Much of the power of Sands’s book lies in the horrifying contrasts provided by Wächter and Charlotte’s correspondence. While his letters occasionally hint at the terrible events unfolding in Lemberg, her replies detail the “unbelievably lovely” excursions — hikes, swimming and soaking up the “grandeur of nature” — she and their children were experiencing on their Alpine holiday.
Charlotte’s mind was, though, not entirely free of concerns about what was happening back in Lemberg. But these concerns were not about the plight of the Jews. “What happened to the ovens,” she asked of the kitchen in their large, handsome villa in the city.
Charlotte later described the Wächters’ time in Lemberg as one of “enormous joy.” Indeed, as her husband climbed the Nazi hierarchy, she reveled in parties, socializing and concerts at Salzberg and Beyreuth. In Krakow, she became a “lady of the court,” gossiping with Frank’s wife and playing chess with the governor general himself (with whom, she confided to her diary, she had fallen in love). She also helped herself to treasures from the city’s national museum (“we are not robbers,” she assured the director) and delighted in gifts from Heinrich Himmler.
Sands agrees with one reviewer of “The Ratline” that the book demonstrates “how cheerful normality can coexist with chilling amorality.”
“It is precisely that juxtaposition that is so chilling,” he says. “It’s how humanity and gross inhumanity can live side by side in this way.”
But it is, he maintains, “only when you descend into the minute detail of [the] relationship between Otto and Charlotte that I think you can begin to get a sense of what motivated them, of why they did what they did… and how they were able to justify the utterly unjustifiable.”
Check, and mate
Ultimately, the “game of double advocacy” in which Horst and Sands are engaged ends in a checkmate.
“I have a responsibility for him,” Horst says of his father, “to see what really happened, to tell the truth, and to do what I can for him.”
But this is a circle that Horst cannot square. His attempts to do so are encapsulated by the moment when Sands shows Horst a copy of three photographs he has found in a Warsaw archive of Wächter overseeing the Bochnia executions. After a silence, Horst can only repeat the words of his mother that her husband was “very much against shooting… hostages.”
“I don’t think he felt very happy about that,” Horst weakly offers. Recalling the conversation, Sands says: “Confronted with black and white reality he literally cannot accept it. I think that indicates the depth of his problem.”
However, there was, believes Sands, a brief moment where Horst edged towards “embracing the reality.” It came when, together with Niklas Frank, the three men stood by a mass grave in a wood close to the center of Lviv. “My father was involved in the system, I know, this is why we are here,” Horst says. Briefly and tentatively ajar, the door then shut.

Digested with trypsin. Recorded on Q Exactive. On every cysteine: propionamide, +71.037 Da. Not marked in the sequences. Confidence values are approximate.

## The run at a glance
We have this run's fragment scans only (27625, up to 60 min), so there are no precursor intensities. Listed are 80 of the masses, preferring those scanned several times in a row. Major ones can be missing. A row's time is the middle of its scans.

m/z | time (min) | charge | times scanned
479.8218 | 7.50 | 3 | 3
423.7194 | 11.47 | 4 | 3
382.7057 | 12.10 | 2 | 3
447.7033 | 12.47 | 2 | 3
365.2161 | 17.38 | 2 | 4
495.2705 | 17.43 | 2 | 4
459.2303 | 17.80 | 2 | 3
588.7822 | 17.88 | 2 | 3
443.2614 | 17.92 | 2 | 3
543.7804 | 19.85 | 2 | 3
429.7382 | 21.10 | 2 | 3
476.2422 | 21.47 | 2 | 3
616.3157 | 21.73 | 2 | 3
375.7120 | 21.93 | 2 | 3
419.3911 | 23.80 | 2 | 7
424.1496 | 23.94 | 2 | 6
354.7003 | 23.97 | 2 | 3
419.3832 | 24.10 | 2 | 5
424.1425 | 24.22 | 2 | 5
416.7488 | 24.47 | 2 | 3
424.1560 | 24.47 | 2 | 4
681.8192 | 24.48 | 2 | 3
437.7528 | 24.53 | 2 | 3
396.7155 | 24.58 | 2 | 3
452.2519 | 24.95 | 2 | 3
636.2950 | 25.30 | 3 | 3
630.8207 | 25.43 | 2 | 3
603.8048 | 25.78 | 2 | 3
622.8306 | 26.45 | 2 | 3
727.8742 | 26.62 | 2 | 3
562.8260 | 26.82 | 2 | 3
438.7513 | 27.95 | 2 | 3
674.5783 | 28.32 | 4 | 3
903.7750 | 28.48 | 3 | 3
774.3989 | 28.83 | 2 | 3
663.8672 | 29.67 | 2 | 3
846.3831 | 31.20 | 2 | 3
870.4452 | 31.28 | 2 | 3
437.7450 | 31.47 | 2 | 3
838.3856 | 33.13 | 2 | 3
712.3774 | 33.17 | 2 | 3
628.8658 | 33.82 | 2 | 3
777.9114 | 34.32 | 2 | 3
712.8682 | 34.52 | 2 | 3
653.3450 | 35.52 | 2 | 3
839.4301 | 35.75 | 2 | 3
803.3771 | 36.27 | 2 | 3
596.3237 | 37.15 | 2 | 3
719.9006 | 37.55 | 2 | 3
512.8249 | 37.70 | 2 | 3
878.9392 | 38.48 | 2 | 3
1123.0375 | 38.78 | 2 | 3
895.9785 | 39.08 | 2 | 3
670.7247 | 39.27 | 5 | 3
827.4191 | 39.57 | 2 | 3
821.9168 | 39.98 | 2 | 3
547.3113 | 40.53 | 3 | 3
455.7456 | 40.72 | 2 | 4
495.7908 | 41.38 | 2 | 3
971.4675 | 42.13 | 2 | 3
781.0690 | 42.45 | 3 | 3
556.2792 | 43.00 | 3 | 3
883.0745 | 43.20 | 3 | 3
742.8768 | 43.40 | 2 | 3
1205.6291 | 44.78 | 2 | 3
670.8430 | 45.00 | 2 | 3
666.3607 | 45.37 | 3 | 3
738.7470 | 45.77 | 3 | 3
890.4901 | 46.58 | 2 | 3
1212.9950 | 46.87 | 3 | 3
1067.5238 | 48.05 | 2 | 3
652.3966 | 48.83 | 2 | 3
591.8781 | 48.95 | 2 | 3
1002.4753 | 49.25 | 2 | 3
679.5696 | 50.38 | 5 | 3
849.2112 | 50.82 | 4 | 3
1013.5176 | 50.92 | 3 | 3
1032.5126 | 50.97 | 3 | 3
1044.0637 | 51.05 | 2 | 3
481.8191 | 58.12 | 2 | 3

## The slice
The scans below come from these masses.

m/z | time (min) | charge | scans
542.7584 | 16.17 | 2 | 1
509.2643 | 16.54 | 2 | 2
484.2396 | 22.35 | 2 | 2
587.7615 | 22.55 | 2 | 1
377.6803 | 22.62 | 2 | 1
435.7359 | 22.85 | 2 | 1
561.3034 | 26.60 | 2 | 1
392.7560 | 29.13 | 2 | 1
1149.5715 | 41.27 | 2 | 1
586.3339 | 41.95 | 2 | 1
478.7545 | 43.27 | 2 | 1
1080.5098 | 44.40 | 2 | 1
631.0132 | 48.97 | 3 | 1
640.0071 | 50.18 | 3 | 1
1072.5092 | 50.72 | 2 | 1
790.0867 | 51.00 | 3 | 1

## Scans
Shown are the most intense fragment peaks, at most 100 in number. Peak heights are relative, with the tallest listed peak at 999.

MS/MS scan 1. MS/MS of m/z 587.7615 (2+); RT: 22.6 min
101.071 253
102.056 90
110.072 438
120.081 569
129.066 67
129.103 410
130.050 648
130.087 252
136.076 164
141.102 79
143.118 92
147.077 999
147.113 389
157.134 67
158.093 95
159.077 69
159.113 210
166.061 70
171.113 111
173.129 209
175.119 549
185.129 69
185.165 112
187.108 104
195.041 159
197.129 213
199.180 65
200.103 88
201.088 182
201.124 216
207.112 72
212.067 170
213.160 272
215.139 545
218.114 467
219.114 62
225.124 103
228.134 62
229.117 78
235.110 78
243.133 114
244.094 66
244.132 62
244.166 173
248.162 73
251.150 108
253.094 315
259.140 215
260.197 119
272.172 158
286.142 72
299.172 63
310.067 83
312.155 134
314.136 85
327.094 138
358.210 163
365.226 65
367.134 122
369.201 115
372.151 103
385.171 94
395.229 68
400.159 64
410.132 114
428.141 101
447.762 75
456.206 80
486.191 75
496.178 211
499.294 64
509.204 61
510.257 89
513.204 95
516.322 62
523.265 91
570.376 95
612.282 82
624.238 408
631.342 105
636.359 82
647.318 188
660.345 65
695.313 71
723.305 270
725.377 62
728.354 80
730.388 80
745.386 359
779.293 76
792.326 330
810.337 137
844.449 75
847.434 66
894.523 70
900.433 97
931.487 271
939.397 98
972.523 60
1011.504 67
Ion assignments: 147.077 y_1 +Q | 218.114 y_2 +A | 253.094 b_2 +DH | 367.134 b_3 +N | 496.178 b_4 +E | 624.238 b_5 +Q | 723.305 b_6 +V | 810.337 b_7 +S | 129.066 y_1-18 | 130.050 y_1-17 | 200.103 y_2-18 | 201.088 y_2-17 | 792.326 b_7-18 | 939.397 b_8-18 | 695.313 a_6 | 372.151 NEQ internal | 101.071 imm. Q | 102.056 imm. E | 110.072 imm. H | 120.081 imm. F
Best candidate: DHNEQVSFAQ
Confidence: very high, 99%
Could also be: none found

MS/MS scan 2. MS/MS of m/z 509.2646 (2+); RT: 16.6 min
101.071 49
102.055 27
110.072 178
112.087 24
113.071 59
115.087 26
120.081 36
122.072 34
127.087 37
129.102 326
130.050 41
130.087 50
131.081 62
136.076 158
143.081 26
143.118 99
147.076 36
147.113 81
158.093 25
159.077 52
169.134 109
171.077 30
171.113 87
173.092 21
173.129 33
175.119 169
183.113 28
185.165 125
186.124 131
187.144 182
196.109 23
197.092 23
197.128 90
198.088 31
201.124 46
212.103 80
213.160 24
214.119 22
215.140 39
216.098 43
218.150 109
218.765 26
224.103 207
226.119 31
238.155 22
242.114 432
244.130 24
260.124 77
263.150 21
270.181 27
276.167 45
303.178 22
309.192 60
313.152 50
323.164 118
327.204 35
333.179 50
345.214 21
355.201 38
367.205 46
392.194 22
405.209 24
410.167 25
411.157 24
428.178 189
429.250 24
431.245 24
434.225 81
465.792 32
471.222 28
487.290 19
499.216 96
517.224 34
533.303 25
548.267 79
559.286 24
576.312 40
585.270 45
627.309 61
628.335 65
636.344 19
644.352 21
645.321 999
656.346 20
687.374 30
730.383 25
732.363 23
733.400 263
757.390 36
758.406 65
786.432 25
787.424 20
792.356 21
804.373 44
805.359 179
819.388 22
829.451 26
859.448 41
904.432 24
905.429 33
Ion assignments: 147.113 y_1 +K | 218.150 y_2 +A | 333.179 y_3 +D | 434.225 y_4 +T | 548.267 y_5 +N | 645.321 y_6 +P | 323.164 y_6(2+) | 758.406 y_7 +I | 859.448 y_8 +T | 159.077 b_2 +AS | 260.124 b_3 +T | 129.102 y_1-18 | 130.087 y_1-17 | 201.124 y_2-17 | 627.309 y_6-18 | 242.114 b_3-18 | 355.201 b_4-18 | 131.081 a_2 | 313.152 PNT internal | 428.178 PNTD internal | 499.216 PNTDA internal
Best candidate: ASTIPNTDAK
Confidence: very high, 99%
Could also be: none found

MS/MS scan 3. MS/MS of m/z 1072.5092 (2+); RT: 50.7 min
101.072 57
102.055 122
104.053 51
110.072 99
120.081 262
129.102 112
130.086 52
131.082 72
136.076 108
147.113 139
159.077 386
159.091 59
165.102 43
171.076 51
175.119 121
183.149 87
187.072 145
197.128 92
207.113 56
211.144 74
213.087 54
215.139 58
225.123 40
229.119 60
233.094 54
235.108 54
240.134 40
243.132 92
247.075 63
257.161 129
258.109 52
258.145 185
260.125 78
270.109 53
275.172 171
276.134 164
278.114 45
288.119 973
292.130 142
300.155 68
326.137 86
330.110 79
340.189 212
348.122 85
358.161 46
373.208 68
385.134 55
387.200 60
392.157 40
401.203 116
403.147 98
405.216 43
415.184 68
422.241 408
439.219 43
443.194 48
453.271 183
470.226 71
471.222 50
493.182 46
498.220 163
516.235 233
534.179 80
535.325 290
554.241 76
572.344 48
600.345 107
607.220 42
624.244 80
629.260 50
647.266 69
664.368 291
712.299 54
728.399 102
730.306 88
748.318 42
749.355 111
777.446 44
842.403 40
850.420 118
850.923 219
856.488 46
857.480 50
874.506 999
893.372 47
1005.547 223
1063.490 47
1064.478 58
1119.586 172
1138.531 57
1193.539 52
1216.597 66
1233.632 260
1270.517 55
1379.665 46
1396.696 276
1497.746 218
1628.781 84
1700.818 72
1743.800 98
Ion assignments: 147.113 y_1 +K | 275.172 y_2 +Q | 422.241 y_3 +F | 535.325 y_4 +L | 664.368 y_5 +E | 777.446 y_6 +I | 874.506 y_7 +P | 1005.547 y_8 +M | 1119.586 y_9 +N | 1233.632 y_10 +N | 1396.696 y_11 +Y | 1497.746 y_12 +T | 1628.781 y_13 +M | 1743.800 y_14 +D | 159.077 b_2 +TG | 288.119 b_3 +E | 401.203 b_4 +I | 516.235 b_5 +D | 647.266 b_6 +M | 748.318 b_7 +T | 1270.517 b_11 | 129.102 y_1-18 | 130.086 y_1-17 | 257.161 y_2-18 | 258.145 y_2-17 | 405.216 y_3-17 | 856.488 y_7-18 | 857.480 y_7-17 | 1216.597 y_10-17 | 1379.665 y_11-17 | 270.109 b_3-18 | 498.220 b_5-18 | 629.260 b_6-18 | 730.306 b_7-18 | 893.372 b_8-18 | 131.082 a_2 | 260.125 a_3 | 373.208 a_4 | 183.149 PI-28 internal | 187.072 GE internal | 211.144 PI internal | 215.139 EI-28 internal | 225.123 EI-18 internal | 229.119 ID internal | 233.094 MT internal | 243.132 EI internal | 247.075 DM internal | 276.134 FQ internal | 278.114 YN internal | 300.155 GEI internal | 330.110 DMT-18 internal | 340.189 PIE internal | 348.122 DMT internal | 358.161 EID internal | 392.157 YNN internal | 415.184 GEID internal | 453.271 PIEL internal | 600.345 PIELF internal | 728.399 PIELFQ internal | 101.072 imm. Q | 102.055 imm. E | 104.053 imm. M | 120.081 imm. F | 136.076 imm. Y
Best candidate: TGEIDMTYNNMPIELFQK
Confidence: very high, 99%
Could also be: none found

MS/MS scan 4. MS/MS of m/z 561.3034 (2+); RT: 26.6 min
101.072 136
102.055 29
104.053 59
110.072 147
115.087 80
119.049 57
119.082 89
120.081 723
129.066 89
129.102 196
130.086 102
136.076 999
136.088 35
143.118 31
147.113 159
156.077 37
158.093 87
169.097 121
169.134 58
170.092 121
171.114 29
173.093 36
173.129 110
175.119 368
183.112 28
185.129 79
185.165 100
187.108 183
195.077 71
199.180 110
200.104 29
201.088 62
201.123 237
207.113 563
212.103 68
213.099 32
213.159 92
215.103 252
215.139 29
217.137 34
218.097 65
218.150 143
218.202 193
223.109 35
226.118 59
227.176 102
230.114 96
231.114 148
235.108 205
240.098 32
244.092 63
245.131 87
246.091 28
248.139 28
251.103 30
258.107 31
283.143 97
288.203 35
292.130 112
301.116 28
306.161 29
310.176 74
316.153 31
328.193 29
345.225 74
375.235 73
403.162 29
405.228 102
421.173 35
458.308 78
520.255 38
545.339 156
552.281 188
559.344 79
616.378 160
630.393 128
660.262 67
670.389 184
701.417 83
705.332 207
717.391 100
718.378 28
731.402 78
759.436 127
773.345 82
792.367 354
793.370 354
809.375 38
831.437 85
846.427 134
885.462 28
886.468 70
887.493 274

“I think his position is not going to change. It cannot change,” says Sands now. “I think his survival depends on his maintaining this house he has constructed.”
A relationship based on honesty
The relationship between the two men has, however, endured. Sands speaks and writes warmly, if not uncritically, of Horst. He admires his openness and recognizes that, as his family has distanced themselves from him, the elderly man has paid a price for his cooperation on their project.
“We’ve spoken very honestly to each other,” says Sands. “I have not hidden my views from him. He has not hidden his views from me.”
Sands is confident that Horst will not like “The Ratline” (he didn’t much like the documentary or podcast either). Nonetheless, he says, in writing the book, it was very important to him to treat Horst fairly.
“I promised him I would make sure the reader could understand what his views were and I would allow him a shot at setting out his arguments without trashing them or giving a negative interpretation, and I’ve done that,” Sands says. “I don’t know where we go from here, but I suspect the door will remain open in some sort of way.”
Throughout the story — one which, he understandably argues, is “very personal” to him — Sands maintains a patience with Horst that many may find surprising. He loses his temper just once. The occasion — referred to by Sands’s mother-in-law as his “elder abuse” moment — came when they stood with Niklas in the room where Frank delivered the speech in Lviv announcing the extermination of Galicia’s Jews. Sands snapped when Horst dismissed a postwar Polish indictment which charges Wächter with “mass murder.” Soviet propaganda, Horst responded, “general suppositions.”
“You have to remember, I’m a courtroom litigator,” Sands says, “and one of the things you learn in any court is that is you don’t wear your heart on your sleeve.”